NASA Renders Most Accurate Mars Map Ever
A camera aboard NASA's Mars Odyssey spacecraft has helped develop the most accurate global Martian map ever, the space agency reported. The map, which has since been posted on several Web sites, allows the public to explore and survey the entire surface of the Red Planet. The map, constructed using nearly 21,000 images from the Thermal Emission Imaging System (THEMIS), a multiband infrared camera on Odyssey, has been an 8-year collaborative project between researchers at Arizona State University's Mars Space Flight Facility and NASA's Jet Propulsion Laboratory in Pasadena, Calif.
NASA noted the pictures have been smoothed, matched, blended and cartographically controlled to make a giant mosaic. Users can pan around images and zoom into them, and at full zoom, the smallest surface details are 330 feet wide. The space agency noted that while portions of Mars have been mapped at higher resolution, this map provides the most accurate view so far of the entire planet.
"We've tied the images to the cartographic control grid provided by the U.S. Geological Survey, which also modeled the THEMIS camera's optics," said Philip Christensen, principal investigator for THEMIS and director of the Mars Space Flight Facility. "This approach lets us remove all instrument distortion, so features on the ground are correctly located to within a few pixels and provide the best global map of Mars to date."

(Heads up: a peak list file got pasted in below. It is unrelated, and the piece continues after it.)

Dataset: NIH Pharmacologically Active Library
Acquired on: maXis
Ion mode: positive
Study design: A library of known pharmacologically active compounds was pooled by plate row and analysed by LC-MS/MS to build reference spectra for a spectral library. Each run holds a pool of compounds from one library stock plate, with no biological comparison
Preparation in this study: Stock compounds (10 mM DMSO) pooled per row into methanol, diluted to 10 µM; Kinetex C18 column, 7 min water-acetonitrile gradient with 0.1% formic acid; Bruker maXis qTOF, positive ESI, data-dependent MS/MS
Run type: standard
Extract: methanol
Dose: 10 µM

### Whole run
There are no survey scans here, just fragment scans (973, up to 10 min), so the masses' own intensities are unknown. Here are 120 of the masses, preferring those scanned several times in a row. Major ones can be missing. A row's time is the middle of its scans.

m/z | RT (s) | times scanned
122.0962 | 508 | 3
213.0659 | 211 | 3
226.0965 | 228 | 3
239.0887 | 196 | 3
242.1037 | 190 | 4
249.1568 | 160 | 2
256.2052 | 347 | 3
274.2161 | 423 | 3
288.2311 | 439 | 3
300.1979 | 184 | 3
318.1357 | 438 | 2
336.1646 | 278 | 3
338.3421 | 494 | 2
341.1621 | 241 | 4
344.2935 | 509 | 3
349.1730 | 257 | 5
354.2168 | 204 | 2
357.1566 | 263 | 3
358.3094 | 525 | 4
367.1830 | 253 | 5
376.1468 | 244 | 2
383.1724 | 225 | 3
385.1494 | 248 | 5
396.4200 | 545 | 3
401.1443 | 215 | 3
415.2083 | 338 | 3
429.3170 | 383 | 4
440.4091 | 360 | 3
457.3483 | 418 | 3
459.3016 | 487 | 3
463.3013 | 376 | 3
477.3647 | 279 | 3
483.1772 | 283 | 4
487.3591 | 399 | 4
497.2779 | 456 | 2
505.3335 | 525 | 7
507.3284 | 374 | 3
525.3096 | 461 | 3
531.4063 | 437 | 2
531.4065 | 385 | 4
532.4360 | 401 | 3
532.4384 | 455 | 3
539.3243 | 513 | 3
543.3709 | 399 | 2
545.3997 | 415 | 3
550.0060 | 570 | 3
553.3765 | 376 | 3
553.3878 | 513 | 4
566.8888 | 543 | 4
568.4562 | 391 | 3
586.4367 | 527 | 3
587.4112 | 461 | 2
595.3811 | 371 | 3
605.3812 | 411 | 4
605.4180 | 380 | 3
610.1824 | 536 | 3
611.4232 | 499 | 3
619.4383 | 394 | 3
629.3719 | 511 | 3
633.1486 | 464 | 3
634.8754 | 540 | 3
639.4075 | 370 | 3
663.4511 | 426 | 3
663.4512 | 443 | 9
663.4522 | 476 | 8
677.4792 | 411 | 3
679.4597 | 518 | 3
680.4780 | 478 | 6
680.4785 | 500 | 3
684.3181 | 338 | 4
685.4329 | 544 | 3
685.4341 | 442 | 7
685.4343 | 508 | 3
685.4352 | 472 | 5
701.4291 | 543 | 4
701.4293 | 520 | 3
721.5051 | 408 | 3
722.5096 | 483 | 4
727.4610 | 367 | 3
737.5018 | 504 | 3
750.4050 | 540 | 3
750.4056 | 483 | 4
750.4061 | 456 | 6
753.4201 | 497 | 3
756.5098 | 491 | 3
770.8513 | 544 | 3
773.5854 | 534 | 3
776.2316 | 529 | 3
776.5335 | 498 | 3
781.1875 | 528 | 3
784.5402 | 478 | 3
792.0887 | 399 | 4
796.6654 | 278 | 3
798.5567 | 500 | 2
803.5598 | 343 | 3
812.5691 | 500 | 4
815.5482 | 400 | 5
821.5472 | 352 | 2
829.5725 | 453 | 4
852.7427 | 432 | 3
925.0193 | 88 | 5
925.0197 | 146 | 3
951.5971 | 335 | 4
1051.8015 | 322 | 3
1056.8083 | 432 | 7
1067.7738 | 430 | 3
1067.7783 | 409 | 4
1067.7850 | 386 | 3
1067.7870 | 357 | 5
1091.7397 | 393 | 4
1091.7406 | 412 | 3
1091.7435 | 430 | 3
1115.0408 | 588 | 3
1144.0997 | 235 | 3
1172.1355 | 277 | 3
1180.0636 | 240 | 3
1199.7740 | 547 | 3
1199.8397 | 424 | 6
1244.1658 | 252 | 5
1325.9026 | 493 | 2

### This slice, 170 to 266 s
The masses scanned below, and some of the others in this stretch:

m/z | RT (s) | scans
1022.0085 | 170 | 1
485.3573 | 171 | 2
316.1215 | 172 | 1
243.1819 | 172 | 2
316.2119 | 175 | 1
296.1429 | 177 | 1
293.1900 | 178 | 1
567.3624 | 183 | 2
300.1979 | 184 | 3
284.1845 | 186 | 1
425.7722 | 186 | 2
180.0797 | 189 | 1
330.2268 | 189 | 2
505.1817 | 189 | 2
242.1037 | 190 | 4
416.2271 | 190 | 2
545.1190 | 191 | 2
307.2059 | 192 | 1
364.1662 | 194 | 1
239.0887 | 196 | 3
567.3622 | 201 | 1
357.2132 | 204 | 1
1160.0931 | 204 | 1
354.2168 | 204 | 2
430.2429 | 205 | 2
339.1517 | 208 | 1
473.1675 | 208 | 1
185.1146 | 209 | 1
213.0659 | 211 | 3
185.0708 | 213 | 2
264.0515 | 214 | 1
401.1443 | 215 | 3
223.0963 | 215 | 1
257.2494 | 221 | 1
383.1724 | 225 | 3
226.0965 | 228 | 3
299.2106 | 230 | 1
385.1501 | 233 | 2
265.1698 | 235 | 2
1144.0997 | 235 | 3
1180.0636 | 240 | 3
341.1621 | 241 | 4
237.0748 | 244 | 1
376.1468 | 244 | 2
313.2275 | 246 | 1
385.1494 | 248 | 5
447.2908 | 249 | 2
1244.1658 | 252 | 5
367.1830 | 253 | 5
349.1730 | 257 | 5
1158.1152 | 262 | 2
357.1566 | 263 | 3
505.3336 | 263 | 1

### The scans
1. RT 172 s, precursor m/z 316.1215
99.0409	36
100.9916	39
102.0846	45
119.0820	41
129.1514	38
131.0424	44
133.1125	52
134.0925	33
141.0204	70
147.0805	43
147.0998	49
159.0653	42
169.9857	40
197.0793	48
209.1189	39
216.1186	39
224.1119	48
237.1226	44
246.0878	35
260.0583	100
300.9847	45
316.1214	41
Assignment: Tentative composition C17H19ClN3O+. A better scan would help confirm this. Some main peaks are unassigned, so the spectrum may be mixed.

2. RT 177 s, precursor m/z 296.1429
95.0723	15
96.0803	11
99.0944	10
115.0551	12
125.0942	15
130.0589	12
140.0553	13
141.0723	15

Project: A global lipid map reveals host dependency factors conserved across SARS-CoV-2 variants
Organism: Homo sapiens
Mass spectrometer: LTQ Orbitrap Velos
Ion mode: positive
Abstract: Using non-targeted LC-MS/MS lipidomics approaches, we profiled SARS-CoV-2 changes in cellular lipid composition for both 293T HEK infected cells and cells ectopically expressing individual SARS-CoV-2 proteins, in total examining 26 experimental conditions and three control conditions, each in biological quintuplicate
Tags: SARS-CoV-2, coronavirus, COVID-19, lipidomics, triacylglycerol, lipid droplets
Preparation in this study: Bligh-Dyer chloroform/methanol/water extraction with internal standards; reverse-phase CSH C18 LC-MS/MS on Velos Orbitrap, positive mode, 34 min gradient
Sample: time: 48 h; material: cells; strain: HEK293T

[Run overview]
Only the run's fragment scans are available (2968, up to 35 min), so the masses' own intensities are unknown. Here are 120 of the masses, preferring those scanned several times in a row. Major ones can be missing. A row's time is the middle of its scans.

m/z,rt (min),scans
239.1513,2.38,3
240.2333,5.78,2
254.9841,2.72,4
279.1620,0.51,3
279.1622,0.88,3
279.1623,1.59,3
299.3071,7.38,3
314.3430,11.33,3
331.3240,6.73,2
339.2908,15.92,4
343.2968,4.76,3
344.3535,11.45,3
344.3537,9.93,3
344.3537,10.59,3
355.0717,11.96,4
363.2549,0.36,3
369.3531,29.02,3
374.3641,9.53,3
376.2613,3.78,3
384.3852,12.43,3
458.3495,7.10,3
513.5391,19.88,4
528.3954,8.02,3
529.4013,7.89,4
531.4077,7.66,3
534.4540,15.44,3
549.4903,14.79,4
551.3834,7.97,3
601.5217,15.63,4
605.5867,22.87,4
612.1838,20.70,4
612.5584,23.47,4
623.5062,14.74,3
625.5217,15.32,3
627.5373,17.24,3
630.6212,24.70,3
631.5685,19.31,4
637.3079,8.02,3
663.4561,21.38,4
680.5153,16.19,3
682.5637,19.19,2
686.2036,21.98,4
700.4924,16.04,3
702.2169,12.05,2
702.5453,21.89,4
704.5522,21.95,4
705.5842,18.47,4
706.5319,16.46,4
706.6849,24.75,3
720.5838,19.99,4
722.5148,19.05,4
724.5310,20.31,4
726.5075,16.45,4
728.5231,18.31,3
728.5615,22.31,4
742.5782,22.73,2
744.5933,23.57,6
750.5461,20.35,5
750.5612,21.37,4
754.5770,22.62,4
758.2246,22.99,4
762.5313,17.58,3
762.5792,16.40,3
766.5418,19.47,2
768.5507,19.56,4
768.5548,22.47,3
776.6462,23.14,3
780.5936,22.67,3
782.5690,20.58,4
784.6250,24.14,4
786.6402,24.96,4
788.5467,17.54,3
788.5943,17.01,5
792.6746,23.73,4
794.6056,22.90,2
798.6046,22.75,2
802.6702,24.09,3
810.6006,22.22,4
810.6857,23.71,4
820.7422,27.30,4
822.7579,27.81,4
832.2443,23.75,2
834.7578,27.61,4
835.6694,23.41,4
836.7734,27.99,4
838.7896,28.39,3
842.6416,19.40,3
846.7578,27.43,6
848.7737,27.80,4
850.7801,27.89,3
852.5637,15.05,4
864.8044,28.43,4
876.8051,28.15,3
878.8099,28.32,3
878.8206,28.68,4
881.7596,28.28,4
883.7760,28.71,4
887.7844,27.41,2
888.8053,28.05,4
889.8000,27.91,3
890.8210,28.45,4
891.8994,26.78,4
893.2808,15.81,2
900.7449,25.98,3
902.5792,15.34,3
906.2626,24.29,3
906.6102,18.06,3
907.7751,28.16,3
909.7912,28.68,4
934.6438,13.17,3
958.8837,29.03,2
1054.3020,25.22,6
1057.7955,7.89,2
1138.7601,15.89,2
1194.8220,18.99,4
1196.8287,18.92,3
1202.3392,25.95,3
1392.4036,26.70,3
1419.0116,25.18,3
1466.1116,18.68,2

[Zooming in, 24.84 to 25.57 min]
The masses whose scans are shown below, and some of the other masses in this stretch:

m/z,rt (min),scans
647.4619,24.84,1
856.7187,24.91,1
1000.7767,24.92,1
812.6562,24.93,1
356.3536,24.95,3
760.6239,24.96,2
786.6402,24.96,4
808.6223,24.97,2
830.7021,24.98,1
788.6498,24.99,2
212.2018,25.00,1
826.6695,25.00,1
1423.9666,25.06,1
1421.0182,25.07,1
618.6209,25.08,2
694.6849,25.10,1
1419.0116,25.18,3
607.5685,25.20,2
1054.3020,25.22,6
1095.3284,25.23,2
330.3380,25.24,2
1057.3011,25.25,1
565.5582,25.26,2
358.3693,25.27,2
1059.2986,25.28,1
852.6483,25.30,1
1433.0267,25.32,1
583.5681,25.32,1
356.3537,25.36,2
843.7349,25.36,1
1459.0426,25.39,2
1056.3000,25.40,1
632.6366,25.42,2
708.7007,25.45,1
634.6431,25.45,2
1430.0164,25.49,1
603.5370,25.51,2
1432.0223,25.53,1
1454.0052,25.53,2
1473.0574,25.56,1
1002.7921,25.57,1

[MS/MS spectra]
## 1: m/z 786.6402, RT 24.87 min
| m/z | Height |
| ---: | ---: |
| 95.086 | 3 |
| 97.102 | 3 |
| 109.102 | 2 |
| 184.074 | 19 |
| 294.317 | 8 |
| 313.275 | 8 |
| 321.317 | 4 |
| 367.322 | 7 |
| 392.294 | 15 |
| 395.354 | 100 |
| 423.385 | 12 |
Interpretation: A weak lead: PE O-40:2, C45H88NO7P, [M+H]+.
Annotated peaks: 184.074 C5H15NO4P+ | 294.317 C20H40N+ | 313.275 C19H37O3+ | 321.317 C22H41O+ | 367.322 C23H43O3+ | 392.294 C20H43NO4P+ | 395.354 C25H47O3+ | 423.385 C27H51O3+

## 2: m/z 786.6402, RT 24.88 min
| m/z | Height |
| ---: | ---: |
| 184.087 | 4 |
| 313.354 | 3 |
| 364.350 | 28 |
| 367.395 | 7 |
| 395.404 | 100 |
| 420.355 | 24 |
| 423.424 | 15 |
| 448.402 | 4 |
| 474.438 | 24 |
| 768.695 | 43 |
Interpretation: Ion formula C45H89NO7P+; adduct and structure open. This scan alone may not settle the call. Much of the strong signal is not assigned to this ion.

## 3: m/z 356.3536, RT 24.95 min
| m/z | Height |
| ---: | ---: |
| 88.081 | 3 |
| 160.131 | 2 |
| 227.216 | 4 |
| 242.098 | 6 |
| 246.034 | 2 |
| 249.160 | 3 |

The Mars Odyssey spacecraft was launched in April 2001 and reached the Red Planet in October 2001; science operations began in February 2002. The mission is managed by JPL for NASA's Science Mission Directorate in Washington, while Lockheed Martin Space Systems in Denver is the prime contractor for the project and built the spacecraft. NASA's Planetary Data System, sponsored by the Science Mission Directorate, archives and distributes scientific data from the agency's planetary missions, astronomical observations, and laboratory measurements.
"The Mars Odyssey THEMIS team has assembled a spectacular product that will be the base map for Mars researchers for many years to come," said Jeffrey Plaut, Odyssey project scientist at JPL. "The map lays the framework for global studies of properties such as the mineral composition and physical nature of the surface materials."
Other sites build upon the base map. At Mars Image Explorer, which includes images from every Mars orbital mission since the mid-1970s, users can search for images using a map of Mars, while the public can contribute to Mars exploration by aligning the images to within a pixel's accuracy at NASA's "Be a Martian" website, which was developed in cooperation with Microsoft.
"The broad purpose underlying all these sites is to make Mars exploration easy and engaging for everyone," Christensen said. "We are trying to create a user-friendly interface between the public and NASA's Planetary Data System, which does a terrific job of collecting, validating and archiving data."